Time Snatchers by Richard Ungar

Caleb is a time snatcher, an orphan trained by the man he calls “Uncle”, to travel through time and steal valuable artifacts that people in the year 2060 will pay big bucks to own. His time-traveling and thieving partner is Abbie, and the two of them have been living with Uncle and working for his company, Timeless Treasures, for as long as they can remember. The two teens enjoy their time travel, cat burglar adventures, but Uncle is becoming more and more callous and brutal. And Caleb is confused by his longing for a real family and by his feelings for Abbie. Are they partners or does Abbie care for Caleb in a different, more romantic way? Or is Abbie falling for Caleb’s cheating arch-enemy, Frank?

The author blurb says that Mr. Ungar “was inspired to write this novel by an image in Chris Van Allsburg’s picture book The Mysteries of Harris Burdick.” Good inspiration. Time Snatchers is a good novel.

What I liked: the idea of combining con games and cat burglary with time travel, the characterization of Caleb in particular, the cranky computer cyborg, Phoebe, who runs the elevator and has a running feud with Caleb, some of the snatches that Abbie and Caleb pull off.

What I disliked: Uncle is a particularly nasty bad guy who engages in rather gruesome child abuse to keep his “time snatchers” in line. To be specific, he uses a sword to cut off body parts of those who disobey him, and at one point he has his captive snapping turtles gnaw on Caleb’s arm. Yuck. The torture episodes gave me a sick feeling in the pit of my stomach. Also, the romantic interludes (very tame and junior high-ish) seemed a little bit abrupt, not quite enough set-up or insight into what Abbie is thinking or feeling.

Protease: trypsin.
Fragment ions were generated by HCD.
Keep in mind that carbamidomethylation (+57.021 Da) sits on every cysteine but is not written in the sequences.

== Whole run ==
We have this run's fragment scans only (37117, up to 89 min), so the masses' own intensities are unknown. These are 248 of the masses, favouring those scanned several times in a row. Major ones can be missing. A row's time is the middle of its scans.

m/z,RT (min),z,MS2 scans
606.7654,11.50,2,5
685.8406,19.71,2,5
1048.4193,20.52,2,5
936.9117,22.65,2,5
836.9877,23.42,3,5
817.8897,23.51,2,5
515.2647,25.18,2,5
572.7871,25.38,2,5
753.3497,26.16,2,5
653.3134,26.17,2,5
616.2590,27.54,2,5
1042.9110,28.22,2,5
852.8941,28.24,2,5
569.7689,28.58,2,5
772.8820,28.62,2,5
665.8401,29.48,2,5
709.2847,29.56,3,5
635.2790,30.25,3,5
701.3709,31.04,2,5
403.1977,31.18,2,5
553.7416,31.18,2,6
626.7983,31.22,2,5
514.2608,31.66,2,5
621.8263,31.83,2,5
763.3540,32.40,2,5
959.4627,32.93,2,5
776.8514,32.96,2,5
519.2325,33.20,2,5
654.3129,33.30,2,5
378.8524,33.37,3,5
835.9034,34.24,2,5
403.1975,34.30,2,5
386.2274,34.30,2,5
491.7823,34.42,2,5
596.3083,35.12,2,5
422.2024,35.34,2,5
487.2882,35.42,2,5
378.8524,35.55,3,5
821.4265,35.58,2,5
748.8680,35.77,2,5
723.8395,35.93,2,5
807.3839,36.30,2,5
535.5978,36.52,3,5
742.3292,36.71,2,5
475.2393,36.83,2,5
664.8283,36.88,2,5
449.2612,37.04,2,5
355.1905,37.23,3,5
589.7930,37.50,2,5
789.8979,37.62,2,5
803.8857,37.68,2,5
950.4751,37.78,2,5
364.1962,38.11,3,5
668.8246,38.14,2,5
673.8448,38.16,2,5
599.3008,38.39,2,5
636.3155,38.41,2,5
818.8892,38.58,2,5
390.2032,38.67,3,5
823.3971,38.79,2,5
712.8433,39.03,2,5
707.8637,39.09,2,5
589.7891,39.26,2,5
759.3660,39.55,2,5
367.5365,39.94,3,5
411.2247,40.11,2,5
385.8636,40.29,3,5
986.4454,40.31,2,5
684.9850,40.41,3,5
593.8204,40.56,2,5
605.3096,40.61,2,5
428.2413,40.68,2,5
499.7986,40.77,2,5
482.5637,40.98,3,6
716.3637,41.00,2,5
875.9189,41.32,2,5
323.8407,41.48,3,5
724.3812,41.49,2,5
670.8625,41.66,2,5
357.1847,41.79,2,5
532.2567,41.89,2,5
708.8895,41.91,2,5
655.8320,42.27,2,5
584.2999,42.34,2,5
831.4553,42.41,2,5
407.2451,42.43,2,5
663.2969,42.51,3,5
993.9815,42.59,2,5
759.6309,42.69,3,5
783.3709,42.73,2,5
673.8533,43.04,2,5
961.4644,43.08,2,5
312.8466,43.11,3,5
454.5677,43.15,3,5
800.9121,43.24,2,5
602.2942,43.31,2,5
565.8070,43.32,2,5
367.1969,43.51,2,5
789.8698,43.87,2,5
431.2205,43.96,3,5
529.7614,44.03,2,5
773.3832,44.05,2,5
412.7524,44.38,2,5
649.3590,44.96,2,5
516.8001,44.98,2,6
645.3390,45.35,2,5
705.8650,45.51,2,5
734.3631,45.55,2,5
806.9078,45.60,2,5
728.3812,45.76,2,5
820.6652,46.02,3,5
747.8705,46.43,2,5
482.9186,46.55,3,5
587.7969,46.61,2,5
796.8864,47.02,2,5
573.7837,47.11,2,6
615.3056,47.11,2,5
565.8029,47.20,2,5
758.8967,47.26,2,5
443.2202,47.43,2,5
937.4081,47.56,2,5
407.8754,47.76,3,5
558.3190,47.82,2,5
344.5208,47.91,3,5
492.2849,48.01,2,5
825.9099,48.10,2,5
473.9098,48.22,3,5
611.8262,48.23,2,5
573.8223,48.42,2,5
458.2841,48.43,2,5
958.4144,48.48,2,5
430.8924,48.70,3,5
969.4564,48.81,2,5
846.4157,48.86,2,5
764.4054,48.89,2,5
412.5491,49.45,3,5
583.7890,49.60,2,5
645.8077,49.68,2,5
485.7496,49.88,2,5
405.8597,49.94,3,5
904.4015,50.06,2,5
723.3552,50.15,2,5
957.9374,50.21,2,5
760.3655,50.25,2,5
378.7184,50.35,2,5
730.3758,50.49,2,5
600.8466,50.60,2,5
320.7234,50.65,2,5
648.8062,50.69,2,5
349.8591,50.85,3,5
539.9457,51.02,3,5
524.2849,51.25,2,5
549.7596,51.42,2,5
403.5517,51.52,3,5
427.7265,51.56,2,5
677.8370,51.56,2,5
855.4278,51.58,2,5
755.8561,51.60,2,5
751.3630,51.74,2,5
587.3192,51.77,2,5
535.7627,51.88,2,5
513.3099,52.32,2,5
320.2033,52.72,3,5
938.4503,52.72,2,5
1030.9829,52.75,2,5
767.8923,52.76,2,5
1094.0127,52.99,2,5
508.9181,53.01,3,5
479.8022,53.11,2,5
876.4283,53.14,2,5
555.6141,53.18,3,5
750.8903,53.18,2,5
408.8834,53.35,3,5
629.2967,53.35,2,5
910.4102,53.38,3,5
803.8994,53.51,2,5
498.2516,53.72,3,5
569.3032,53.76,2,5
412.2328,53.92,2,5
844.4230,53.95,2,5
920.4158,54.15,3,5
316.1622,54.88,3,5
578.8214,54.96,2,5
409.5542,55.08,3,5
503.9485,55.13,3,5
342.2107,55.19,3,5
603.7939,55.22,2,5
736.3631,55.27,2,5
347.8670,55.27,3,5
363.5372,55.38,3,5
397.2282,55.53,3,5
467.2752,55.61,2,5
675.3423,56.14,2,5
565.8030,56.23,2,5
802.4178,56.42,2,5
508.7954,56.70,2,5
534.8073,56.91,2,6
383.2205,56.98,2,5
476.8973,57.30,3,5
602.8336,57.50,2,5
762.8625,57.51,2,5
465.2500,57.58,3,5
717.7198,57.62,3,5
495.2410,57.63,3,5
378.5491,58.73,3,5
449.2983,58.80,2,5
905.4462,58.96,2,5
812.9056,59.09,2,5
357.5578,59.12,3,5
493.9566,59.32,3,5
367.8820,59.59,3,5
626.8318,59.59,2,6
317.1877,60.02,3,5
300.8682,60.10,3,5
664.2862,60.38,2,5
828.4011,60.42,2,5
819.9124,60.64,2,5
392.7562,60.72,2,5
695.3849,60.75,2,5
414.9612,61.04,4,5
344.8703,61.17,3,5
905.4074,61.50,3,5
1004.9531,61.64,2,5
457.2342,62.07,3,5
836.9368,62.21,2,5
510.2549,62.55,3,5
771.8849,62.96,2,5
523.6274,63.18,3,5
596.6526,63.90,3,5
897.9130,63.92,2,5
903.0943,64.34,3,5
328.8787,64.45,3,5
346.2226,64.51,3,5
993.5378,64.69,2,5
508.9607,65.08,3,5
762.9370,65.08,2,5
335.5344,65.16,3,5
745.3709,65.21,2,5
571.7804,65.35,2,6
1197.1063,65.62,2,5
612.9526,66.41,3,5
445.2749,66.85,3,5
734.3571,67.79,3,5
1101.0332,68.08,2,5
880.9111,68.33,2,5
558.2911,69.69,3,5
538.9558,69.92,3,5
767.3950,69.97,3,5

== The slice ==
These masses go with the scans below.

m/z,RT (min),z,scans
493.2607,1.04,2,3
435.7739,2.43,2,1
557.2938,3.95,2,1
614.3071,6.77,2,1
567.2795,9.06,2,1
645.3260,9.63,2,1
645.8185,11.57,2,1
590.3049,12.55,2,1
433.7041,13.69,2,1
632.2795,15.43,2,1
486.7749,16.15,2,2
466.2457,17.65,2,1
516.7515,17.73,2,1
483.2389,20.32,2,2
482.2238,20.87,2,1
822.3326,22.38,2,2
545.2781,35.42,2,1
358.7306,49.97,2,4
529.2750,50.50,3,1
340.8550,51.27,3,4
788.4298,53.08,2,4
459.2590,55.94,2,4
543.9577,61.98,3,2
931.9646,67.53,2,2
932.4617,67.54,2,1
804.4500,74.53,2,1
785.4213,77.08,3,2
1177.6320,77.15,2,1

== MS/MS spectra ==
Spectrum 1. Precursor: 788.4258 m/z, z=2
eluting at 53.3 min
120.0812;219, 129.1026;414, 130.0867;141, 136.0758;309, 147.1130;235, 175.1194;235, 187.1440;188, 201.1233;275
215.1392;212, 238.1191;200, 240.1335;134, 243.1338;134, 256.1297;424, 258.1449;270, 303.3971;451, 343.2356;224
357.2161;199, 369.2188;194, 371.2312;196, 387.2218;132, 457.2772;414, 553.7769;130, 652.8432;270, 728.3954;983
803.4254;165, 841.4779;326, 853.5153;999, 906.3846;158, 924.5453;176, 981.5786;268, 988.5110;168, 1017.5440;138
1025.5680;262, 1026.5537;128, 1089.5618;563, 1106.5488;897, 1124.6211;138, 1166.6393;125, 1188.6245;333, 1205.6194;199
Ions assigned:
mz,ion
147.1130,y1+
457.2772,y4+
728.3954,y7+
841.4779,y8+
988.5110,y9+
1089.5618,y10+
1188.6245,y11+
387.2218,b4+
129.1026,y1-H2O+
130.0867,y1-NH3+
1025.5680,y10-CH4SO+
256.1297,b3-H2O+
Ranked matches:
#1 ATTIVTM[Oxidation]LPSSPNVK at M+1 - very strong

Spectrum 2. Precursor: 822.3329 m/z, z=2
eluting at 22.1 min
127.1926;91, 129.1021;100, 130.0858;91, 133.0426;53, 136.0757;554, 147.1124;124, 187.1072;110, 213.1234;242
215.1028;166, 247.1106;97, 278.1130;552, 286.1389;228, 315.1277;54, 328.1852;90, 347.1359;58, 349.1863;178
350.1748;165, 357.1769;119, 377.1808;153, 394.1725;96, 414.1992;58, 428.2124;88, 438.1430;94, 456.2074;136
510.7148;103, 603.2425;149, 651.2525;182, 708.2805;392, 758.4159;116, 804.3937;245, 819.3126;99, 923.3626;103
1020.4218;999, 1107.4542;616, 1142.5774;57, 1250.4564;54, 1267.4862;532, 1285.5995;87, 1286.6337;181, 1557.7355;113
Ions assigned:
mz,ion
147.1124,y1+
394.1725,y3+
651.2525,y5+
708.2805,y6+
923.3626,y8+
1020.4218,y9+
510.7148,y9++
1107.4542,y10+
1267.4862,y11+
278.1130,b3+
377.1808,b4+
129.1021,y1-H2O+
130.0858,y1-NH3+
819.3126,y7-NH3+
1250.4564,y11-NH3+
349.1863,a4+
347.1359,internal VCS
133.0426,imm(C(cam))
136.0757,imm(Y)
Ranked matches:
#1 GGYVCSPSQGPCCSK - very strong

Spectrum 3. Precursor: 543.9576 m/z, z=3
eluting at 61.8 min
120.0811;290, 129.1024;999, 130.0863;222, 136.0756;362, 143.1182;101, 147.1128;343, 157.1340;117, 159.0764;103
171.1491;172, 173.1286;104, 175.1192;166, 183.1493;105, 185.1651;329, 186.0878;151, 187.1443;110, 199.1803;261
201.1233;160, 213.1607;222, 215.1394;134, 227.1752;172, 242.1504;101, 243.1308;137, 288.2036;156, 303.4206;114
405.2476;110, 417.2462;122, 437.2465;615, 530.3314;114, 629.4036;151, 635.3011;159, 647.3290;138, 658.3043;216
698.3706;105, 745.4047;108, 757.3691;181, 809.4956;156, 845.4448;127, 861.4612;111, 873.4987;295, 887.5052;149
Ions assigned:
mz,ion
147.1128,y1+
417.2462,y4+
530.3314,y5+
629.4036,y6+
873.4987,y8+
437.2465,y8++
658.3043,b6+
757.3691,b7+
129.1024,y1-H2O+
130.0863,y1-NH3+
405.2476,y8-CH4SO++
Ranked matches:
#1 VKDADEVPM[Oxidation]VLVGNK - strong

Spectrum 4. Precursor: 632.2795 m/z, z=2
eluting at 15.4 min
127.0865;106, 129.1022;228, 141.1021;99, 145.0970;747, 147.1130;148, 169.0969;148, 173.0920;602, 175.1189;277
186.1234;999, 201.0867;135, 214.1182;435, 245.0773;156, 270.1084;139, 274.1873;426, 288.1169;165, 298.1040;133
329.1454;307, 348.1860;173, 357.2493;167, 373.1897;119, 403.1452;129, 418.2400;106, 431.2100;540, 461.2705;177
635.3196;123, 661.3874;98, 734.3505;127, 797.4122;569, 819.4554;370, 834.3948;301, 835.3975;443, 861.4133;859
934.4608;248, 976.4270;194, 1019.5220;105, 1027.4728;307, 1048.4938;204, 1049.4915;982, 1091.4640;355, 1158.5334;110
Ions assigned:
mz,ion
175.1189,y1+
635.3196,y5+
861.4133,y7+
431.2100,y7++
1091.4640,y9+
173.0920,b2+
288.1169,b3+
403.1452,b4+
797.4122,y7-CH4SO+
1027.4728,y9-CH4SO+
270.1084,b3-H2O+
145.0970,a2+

I’ve been watching a lot of the TV show White Collar, and I was reminded of that program while I was reading Time Snatchers. Caleb is not quite as classy as Neil Caffrey; he’s a lot younger, for one thing. However, just as Neil wants to know who his parents were and wants to be a part of a family, Caleb longs for a normal life with a real family. And both Caleb and Neil are pretty good at fast-thinking and theft. Unfortunately for both of them, thievery is not a very sustainable or morally justifiable lifestyle. Neil Caffrey and Caleb are both in the process of learning that crime doesn’t pay.

Time Snatchers ends with major unresolved questions, so I’m assuming we’re headed for a sequel or two. If you don’t mind the child abuse parts, it’s a good story.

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